Second, we also share the need for community. Joseph and Mary took Jesus to a public place, the temple, and there they were encountered by Simeon and Anna, both of whom had been waiting for that day. Simeon held Jesus in his arms, and thanked God for the opportunity to see this child. Anna praised God and told everyone around her about the baby.

Earlier, you as Cara’s church family, took vows to live “according to the example of Christ,” and to” surround her with a community of love and forgiveness.” You are the Simeons and Annas of Cara’s life; the ones who will see how special she is; who will smile with welcome when she comes to Sunday School, and who will encourage her and show her how she too may grow in wisdom and in favor with God.

Baptism is a community undertaking, not a private event; it is a welcoming service. We are saying “this is your family; this is your home.” But what has been done here this morning is not simply a lone Sunday morning event because faith is a lifelong process of learning and growth. All of us are still learning, still growing. And our purpose here is to nurture, challenge, and deepen one another’s faith through our shared communion with one another. Together we develop our vision, our mission, our values, and our identity as children of God. And in difficult times, when any one of us has trouble remembering our core identity, our relationship with one another reminds us of our relationship with God, and reminds us that we are never without family.

Finally, we share an attitude of hope. Anna tells anyone who will listen that the redemption of Israel is near and Simeon thanks God that through many years of waiting he has finally seen God’s salvation. We believe too in the hope given to us through the Christ child. This hope allows us to testify that through Christ, God has given us the tomorrow that makes it possible for us to endure all that has happened to us yesterday. Life is not a simple straight journey from point A to point B. It holds many twists and turns, some doubling back, and repeating. But through its meandering path, we have the hope that we affirm each time we celebrate our other sacrament, the Lord’s Supper, and we say Christ has died – which admits that yesterday was pretty terrible; Christ is risen – but things have turned around now; Christ will come again – a great tomorrow awaits us. . With baptism we are connected to Christ and we receive the power and hope for all our tomorrows, a hope we are called to remember for ourselves and to share with others.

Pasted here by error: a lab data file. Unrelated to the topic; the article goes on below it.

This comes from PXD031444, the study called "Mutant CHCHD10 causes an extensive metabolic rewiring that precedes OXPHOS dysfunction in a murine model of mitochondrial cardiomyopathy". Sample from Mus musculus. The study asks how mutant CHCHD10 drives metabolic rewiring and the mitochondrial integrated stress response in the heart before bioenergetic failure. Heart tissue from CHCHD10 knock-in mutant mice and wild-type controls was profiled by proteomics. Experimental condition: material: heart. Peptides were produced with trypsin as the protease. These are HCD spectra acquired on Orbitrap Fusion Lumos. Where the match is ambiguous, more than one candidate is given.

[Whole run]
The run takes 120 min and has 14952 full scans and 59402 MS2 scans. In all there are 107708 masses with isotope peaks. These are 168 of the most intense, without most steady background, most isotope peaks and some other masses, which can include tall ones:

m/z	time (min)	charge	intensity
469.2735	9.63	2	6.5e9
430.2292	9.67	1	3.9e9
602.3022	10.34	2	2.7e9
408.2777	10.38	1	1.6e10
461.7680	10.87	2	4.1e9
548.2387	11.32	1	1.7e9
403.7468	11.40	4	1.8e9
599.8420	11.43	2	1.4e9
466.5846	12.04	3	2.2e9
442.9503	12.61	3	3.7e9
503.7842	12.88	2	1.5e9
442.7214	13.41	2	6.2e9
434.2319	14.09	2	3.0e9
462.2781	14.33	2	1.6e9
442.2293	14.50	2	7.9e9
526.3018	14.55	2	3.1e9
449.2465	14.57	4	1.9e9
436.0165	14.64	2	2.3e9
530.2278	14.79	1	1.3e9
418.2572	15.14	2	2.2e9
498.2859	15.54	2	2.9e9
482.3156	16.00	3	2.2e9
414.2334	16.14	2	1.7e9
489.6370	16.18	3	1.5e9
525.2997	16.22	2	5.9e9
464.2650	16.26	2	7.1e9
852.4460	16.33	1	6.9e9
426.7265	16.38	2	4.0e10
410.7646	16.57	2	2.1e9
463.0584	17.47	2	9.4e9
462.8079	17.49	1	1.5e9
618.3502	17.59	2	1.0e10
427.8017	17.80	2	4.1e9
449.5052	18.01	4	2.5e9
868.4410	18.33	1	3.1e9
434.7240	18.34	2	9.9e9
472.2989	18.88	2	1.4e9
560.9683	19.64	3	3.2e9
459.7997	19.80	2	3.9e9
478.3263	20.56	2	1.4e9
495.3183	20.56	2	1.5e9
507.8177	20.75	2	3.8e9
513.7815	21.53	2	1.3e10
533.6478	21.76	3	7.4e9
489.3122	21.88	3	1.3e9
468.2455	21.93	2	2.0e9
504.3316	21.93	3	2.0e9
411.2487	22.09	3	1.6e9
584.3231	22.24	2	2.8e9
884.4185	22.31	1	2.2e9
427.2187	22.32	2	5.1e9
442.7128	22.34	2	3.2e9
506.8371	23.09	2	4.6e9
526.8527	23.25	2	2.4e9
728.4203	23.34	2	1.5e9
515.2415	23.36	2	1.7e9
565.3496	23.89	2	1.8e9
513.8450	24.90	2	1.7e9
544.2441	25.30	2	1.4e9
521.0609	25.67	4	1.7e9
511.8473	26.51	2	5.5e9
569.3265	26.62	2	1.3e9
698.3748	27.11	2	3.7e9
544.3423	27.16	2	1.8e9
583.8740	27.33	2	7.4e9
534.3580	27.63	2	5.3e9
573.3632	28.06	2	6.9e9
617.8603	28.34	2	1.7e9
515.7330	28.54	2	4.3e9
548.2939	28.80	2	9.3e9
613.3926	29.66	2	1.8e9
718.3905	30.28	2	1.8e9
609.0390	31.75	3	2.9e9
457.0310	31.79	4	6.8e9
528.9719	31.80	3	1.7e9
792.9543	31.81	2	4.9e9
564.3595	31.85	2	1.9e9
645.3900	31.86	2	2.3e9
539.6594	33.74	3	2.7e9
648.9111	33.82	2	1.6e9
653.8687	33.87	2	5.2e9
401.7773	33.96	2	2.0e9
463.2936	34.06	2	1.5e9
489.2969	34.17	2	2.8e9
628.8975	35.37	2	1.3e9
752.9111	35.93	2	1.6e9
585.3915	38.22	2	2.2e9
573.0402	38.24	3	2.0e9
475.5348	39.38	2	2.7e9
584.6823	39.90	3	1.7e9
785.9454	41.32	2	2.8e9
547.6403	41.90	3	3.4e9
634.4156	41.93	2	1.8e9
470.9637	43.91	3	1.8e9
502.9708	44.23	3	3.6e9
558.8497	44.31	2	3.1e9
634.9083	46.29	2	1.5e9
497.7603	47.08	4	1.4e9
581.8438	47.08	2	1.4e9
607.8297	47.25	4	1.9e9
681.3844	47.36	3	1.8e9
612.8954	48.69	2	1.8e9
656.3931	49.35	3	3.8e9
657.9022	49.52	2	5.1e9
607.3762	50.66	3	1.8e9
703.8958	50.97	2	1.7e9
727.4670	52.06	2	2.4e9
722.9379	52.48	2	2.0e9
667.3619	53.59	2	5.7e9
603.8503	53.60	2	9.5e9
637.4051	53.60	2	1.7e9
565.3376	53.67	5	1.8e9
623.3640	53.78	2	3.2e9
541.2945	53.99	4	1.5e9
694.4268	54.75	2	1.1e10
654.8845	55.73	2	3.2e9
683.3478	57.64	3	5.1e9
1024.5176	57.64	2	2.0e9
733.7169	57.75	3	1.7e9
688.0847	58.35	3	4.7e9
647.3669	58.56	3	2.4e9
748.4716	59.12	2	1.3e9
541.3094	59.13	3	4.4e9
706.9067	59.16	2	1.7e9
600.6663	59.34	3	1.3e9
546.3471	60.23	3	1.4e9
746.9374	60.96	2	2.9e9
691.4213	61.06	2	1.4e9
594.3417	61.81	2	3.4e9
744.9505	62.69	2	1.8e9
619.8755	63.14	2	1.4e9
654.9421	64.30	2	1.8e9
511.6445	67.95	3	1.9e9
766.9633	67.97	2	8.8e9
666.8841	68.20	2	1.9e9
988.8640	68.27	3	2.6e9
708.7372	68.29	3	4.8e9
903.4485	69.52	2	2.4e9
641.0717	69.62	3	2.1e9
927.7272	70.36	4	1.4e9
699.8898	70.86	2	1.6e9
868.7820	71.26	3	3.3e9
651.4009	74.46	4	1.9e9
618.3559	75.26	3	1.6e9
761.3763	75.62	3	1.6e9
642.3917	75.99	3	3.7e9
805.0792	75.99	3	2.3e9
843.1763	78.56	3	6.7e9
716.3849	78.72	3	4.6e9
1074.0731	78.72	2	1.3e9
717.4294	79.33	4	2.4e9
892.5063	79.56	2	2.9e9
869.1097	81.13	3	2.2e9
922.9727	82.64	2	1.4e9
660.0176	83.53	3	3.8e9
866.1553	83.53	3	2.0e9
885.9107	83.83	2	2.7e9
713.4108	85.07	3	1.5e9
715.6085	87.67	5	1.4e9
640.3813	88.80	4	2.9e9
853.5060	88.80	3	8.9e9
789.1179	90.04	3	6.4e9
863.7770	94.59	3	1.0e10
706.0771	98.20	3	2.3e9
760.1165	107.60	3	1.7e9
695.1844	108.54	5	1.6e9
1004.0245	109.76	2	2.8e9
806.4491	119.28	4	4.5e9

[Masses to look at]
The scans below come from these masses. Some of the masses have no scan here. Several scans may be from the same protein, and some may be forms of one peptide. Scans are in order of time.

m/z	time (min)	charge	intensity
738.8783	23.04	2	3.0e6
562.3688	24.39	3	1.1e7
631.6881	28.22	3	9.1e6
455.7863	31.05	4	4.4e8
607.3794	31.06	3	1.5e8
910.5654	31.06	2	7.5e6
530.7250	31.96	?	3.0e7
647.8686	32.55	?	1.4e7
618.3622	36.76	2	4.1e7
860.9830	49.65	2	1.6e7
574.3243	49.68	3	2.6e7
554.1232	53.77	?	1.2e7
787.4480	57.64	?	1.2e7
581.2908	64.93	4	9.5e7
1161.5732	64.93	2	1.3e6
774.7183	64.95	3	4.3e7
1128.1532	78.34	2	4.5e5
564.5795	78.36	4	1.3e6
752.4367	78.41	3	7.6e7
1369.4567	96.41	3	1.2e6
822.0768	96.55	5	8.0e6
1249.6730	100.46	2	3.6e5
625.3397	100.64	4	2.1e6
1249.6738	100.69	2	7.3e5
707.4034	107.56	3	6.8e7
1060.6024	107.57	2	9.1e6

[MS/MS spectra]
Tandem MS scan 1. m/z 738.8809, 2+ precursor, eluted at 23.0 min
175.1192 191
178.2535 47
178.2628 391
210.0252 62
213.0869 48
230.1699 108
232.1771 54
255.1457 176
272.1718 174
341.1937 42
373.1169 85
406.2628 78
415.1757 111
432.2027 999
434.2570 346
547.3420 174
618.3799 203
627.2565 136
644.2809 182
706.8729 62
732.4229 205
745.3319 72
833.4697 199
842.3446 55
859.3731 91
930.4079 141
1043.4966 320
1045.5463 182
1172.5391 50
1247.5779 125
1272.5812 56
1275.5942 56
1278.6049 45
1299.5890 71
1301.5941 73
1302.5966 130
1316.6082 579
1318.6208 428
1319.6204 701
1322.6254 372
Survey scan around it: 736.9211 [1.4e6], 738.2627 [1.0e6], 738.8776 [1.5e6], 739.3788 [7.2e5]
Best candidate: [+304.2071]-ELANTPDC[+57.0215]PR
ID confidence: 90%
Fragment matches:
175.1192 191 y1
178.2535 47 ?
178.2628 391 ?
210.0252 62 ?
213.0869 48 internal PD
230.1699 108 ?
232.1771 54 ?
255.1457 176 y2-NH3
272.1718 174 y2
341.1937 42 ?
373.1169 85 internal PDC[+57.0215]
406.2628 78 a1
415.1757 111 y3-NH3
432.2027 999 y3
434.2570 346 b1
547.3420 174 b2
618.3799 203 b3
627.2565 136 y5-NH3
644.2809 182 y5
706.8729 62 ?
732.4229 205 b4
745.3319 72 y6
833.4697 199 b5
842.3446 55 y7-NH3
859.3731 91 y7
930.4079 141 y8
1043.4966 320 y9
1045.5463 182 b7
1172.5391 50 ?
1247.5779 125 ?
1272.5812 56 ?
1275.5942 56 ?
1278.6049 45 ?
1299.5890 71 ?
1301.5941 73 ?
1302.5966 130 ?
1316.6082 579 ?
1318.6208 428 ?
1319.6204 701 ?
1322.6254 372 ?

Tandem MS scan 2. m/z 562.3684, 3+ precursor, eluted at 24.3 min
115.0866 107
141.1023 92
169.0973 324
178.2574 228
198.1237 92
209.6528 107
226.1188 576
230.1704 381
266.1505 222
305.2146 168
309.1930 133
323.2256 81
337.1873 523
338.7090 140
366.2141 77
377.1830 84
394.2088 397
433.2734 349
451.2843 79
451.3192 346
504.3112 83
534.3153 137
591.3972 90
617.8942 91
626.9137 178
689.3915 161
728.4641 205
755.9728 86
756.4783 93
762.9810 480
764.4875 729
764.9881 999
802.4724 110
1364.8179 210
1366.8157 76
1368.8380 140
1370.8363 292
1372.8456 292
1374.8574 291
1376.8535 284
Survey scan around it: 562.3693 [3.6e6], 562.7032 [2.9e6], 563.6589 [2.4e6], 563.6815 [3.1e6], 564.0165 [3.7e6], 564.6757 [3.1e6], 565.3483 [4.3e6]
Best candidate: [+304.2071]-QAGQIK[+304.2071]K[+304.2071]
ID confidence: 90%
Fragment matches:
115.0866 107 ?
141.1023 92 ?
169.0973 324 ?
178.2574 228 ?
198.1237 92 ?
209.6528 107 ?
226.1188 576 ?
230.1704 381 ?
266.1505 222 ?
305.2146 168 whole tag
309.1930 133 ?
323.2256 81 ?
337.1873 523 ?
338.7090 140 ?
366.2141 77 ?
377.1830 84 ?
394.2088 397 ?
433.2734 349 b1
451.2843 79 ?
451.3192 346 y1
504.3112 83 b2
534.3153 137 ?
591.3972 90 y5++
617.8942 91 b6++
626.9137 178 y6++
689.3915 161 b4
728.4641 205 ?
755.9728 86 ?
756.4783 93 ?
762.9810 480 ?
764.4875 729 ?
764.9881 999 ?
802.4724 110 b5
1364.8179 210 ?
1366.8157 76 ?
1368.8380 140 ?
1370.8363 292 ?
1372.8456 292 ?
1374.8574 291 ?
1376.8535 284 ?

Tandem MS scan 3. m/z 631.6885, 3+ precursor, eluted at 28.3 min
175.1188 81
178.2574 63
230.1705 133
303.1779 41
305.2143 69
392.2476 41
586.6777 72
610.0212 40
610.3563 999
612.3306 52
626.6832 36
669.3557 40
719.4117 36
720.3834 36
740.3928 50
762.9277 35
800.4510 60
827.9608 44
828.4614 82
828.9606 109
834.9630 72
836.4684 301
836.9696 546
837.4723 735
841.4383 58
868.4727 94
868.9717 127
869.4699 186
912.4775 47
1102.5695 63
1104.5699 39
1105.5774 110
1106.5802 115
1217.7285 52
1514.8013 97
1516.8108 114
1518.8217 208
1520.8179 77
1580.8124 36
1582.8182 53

Today is a special day; Cara was named and claimed as a child of God. We welcome her to a journey that will take her whole life. Today wasn’t the end; it marked the beginning of God’s work in her life.   The God who claimed her before she can understand, gives us and gives her hope for a future that is known only to God. What God will make of her, we do not know. Where God will take her, how God will surprise her, we cannot say. But this one thing we know for sure – just as Mary and Joseph knew about their own son that day so long ago in the temple – the God who has given Cara this promise today will be faithful to her throughout her life and beyond. In all times and in all things, God is with her and will be with her always. Thanks be to God.